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Thrombolysis for intermediate-risk pulmonary embolism: 6-month follow-up of the PEITHO trial
2014

Congress : ESC Congress

  • Topic : valvular, myocardial, pericardial, pulmonary, congenital heart disease
  • Sub-topic : Pulmonary Embolism
  • Session type : Abstract Session
  • FP Number : 63

Authors : S V Konstantinides (Mainz,DE), G Meyer (Paris,FR), T Danays (Reims,FR), E Vicaut (Paris,FR)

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Authors:
S.V. Konstantinides1 , G. Meyer2 , T. Danays3 , E. Vicaut4 , 1University Medical Center of Mainz, Center for Thrombosis and Hemostasis - Mainz - Germany , 2University Paris-Descartes, Hopital Europeen Georges-Pompidou - Paris - France , 3Boehringer Ingelheim - Reims - France , 4University Paris Diderot - Paris - France ,

On behalf: the PEITHO investigators

Citation:
European Heart Journal ( 2014 ) 35 ( Abstract Supplement ), 9

Normotensive patients with intermediate-risk pulmonary embolism (PE), indicated by the presence of acute right ventricular (RV) dysfunction and myocardial injury, have an elevated risk of adverse outcome. It remains unclear whether fibrinolysis can improve the long-term prognosis of intermediate-risk PE.

Methods and results: The Pulmonary EmbolIsm THrOmbolysis trial (PEITHO) is an investigator-initiated, academic-sponsor, prospective, multicenter, international, randomized (1:1), double-blind comparison of thrombolysis with weight-adapted i.v. bolus tenecteplase versus placebo in normotensive patients with confirmed acute PE. Patients had RV dysfunction on echocardiography or computed tomography, plus a positive troponin I or T test. Both treatment groups received standard anticoagulation. The primary efficacy outcome was death from any cause or haemodynamic collapse within 7 days of randomization. A total of 1006 patients were enrolled at 76 sites in 13 countries. The results regarding the primary efficacy outcome have been presented. Briefly, thrombolytic therapy reduced (from 5.6% to 2.6%; P=0.015) the primary end point at the cost of an increased risk of major haemorrhage, particularly haemorrhagic stroke (2.4% versus 0.2%; P=0.003). Death rates at 30 days were 2.4% and 3.2% respectively.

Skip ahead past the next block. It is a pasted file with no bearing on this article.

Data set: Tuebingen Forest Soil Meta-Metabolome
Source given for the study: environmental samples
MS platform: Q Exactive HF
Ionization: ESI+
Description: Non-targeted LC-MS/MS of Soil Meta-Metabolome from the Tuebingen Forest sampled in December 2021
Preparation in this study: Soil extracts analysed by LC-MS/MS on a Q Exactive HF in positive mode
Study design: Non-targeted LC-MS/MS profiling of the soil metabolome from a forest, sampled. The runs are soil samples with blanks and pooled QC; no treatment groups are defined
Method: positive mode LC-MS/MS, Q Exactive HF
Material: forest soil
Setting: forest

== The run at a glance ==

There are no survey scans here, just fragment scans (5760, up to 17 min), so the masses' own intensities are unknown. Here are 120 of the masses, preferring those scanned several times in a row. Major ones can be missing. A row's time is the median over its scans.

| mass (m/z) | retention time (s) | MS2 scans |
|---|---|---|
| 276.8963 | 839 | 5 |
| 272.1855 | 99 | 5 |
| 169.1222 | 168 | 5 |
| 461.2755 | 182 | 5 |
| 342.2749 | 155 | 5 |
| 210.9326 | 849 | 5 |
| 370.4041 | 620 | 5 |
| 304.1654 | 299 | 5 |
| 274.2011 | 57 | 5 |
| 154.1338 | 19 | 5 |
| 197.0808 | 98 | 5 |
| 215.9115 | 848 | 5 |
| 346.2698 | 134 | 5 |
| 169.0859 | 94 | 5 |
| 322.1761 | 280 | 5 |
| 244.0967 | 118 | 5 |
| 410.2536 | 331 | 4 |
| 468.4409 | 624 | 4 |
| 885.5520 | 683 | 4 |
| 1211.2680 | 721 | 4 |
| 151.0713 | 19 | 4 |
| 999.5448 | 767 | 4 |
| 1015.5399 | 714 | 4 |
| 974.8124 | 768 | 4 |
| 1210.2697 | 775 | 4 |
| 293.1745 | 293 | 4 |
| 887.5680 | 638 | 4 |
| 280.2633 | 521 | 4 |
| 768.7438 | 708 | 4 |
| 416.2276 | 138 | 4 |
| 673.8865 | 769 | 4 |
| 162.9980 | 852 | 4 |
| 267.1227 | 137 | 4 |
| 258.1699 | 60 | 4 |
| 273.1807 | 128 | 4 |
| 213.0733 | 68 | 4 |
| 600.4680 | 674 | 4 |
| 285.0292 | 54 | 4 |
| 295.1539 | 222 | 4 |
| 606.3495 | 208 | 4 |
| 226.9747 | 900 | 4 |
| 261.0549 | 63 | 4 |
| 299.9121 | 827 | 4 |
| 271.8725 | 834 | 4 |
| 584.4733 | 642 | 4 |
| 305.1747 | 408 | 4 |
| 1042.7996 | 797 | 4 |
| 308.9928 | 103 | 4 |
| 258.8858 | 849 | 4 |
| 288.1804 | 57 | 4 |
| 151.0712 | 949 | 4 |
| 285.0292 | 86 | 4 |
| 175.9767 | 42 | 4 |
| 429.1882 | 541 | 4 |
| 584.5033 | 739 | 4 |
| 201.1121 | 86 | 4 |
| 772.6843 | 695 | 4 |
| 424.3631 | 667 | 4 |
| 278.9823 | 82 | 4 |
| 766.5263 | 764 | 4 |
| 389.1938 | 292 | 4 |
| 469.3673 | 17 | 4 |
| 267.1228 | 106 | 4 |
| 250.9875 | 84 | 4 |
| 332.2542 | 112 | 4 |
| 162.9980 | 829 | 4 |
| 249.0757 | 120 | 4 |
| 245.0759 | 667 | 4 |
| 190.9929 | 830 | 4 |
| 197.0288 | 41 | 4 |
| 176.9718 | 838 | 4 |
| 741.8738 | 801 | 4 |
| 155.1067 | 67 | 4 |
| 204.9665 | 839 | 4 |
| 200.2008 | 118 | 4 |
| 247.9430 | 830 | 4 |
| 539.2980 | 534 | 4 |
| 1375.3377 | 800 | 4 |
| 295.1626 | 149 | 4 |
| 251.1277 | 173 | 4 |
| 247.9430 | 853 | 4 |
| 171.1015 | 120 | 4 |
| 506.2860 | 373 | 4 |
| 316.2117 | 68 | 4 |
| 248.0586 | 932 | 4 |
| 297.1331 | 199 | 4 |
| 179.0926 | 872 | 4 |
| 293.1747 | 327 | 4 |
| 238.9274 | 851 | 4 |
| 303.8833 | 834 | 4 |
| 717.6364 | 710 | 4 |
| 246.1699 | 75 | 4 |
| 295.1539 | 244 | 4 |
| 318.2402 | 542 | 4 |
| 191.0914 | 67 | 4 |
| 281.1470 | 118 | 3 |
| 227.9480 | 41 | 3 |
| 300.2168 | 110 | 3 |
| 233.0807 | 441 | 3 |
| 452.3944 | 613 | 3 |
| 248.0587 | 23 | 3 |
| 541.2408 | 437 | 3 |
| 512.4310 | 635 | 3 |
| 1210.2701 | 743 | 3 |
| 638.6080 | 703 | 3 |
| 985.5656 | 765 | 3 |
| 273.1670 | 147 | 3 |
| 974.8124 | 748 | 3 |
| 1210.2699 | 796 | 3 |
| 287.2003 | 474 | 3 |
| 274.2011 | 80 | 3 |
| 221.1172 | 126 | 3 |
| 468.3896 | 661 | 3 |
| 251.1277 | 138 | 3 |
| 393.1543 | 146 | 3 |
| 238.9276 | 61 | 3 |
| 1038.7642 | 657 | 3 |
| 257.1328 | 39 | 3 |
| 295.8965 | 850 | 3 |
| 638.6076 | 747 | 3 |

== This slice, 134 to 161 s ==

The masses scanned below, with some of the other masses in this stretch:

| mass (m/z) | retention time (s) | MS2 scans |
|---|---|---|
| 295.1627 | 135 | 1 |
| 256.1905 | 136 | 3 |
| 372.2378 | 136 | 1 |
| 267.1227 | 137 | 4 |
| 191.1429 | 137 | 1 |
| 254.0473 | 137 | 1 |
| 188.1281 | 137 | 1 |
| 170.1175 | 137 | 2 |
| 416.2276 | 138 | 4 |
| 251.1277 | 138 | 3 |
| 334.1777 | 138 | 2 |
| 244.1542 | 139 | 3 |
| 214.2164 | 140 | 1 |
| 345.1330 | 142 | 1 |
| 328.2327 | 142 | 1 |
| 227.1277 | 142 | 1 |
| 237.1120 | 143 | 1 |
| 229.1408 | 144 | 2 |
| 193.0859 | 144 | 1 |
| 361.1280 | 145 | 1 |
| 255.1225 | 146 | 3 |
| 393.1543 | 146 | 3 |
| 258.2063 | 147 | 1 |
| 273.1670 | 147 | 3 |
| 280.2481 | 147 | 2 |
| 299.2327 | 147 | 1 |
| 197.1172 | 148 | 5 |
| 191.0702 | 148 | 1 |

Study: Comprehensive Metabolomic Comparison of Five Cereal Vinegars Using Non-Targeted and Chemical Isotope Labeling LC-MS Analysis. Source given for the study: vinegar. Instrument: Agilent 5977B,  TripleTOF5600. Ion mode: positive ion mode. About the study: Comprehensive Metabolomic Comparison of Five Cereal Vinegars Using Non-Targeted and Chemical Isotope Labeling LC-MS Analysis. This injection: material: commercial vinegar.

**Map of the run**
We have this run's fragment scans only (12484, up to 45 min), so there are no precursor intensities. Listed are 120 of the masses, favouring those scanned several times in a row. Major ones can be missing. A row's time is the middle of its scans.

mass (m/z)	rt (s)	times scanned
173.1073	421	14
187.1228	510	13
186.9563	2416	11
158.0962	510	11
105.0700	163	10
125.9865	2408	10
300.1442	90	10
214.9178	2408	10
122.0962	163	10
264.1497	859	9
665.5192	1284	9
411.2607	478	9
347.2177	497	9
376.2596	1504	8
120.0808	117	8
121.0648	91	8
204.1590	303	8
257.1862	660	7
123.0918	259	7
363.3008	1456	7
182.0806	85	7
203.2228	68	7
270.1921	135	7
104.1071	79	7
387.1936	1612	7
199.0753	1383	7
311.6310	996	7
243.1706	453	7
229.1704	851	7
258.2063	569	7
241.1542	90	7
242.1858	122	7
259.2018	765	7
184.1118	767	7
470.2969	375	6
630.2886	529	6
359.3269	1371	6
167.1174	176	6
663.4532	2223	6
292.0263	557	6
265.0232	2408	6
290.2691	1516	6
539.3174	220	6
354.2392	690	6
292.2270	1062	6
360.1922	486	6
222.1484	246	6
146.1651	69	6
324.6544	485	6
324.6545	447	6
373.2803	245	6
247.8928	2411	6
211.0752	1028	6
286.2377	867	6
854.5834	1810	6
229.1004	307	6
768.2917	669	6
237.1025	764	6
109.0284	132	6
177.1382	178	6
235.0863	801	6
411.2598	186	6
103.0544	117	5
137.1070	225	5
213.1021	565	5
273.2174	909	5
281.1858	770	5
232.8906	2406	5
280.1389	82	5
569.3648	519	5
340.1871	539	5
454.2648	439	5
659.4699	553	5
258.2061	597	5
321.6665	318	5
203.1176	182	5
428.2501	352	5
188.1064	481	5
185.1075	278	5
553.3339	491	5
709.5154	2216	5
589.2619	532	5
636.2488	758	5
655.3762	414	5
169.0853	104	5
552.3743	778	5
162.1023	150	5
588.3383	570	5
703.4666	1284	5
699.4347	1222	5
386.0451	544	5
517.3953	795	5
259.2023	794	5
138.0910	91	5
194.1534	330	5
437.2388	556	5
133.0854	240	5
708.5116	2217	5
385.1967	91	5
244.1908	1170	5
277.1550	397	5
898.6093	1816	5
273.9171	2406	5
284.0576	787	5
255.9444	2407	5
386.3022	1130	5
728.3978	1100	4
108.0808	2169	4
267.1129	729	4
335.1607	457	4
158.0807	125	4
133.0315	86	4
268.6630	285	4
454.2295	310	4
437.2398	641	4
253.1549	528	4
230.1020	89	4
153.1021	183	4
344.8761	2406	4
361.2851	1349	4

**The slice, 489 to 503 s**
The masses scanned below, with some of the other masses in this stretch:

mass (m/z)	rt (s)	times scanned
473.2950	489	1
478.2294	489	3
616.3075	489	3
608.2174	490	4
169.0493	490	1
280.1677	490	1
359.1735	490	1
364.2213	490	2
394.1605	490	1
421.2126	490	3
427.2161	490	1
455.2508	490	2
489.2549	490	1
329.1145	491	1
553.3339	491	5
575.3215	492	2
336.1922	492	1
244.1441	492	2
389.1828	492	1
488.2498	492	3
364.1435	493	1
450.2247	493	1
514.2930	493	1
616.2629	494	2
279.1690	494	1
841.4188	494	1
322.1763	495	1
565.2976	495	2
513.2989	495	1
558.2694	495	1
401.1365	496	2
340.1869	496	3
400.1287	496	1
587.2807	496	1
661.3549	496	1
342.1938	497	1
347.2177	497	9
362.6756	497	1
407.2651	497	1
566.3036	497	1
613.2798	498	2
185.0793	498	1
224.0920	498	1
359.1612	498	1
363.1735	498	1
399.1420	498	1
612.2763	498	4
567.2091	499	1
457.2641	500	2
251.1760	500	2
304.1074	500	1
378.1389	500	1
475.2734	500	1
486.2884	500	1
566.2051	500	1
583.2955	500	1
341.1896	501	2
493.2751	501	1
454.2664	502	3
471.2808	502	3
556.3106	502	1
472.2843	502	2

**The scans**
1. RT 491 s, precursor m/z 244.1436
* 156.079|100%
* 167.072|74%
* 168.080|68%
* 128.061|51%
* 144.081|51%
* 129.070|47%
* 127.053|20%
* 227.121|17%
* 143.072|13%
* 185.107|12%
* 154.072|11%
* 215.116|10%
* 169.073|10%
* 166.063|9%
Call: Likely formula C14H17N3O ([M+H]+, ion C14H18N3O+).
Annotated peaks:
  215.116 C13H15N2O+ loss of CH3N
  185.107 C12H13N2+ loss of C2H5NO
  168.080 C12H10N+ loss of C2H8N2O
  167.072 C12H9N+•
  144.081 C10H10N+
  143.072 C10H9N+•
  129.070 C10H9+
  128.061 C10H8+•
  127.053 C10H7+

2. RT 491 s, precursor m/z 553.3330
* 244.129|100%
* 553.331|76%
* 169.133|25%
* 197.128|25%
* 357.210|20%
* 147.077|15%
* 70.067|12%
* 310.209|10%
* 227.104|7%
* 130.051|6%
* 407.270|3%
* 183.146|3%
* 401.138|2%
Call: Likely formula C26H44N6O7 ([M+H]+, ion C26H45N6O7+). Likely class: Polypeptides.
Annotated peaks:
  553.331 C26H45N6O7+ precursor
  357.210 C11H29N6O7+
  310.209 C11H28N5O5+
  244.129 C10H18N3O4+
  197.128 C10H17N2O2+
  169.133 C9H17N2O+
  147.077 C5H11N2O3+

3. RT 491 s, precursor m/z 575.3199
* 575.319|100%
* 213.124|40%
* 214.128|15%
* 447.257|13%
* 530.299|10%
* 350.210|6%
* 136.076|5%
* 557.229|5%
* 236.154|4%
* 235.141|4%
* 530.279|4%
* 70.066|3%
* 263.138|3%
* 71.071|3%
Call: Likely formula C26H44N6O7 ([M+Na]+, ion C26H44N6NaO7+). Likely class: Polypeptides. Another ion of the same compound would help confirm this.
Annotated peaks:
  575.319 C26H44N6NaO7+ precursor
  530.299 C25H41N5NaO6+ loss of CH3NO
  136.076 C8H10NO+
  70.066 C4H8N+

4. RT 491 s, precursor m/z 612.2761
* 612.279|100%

Six-month (180-day) follow-up data were available for 486 patients (98.4%) of the tenecteplase and 474 (98.1%) of the placebo (heparin-only) arm. During this period, a total of 35 patients (7.0%) in the tenecteplase and 30 (6.1%) in the placebo group died (P=0.566). Six-month death rates for patients who survived the first 30 days after randomization were 4.7% and 3.0% respectively (P=0.152). Most deaths occurring within the first 30 days resulted from acute PE or the complications of treatment; between day 30 and day 180, 16/23 (70%) of deaths in the tenecteplase and 12/14 (86%) in the placebo arm were due to the underlying disease, particularly cancer. Residual dyspnoea at 6 months was assessed in 71.2% of the patients, 45.2%, 20.4%, 4.8% and 0.6% were in NYHA stage I, II, III and IV, respectively, without difference between the groups. In 51% of the patients, follow-up echocardiography was performed without significant differences in the rates of residual pulmonary hypertension or RV dysfunction.

Conclusions: In a large randomized trial of patients with intermediate-risk PE, thrombolytic treatment did not affect 6-month mortality, residual dyspnea and RV dysfunction. In patients who survive the first 30 days after acute PE, late deaths are primarily due to underlying disease.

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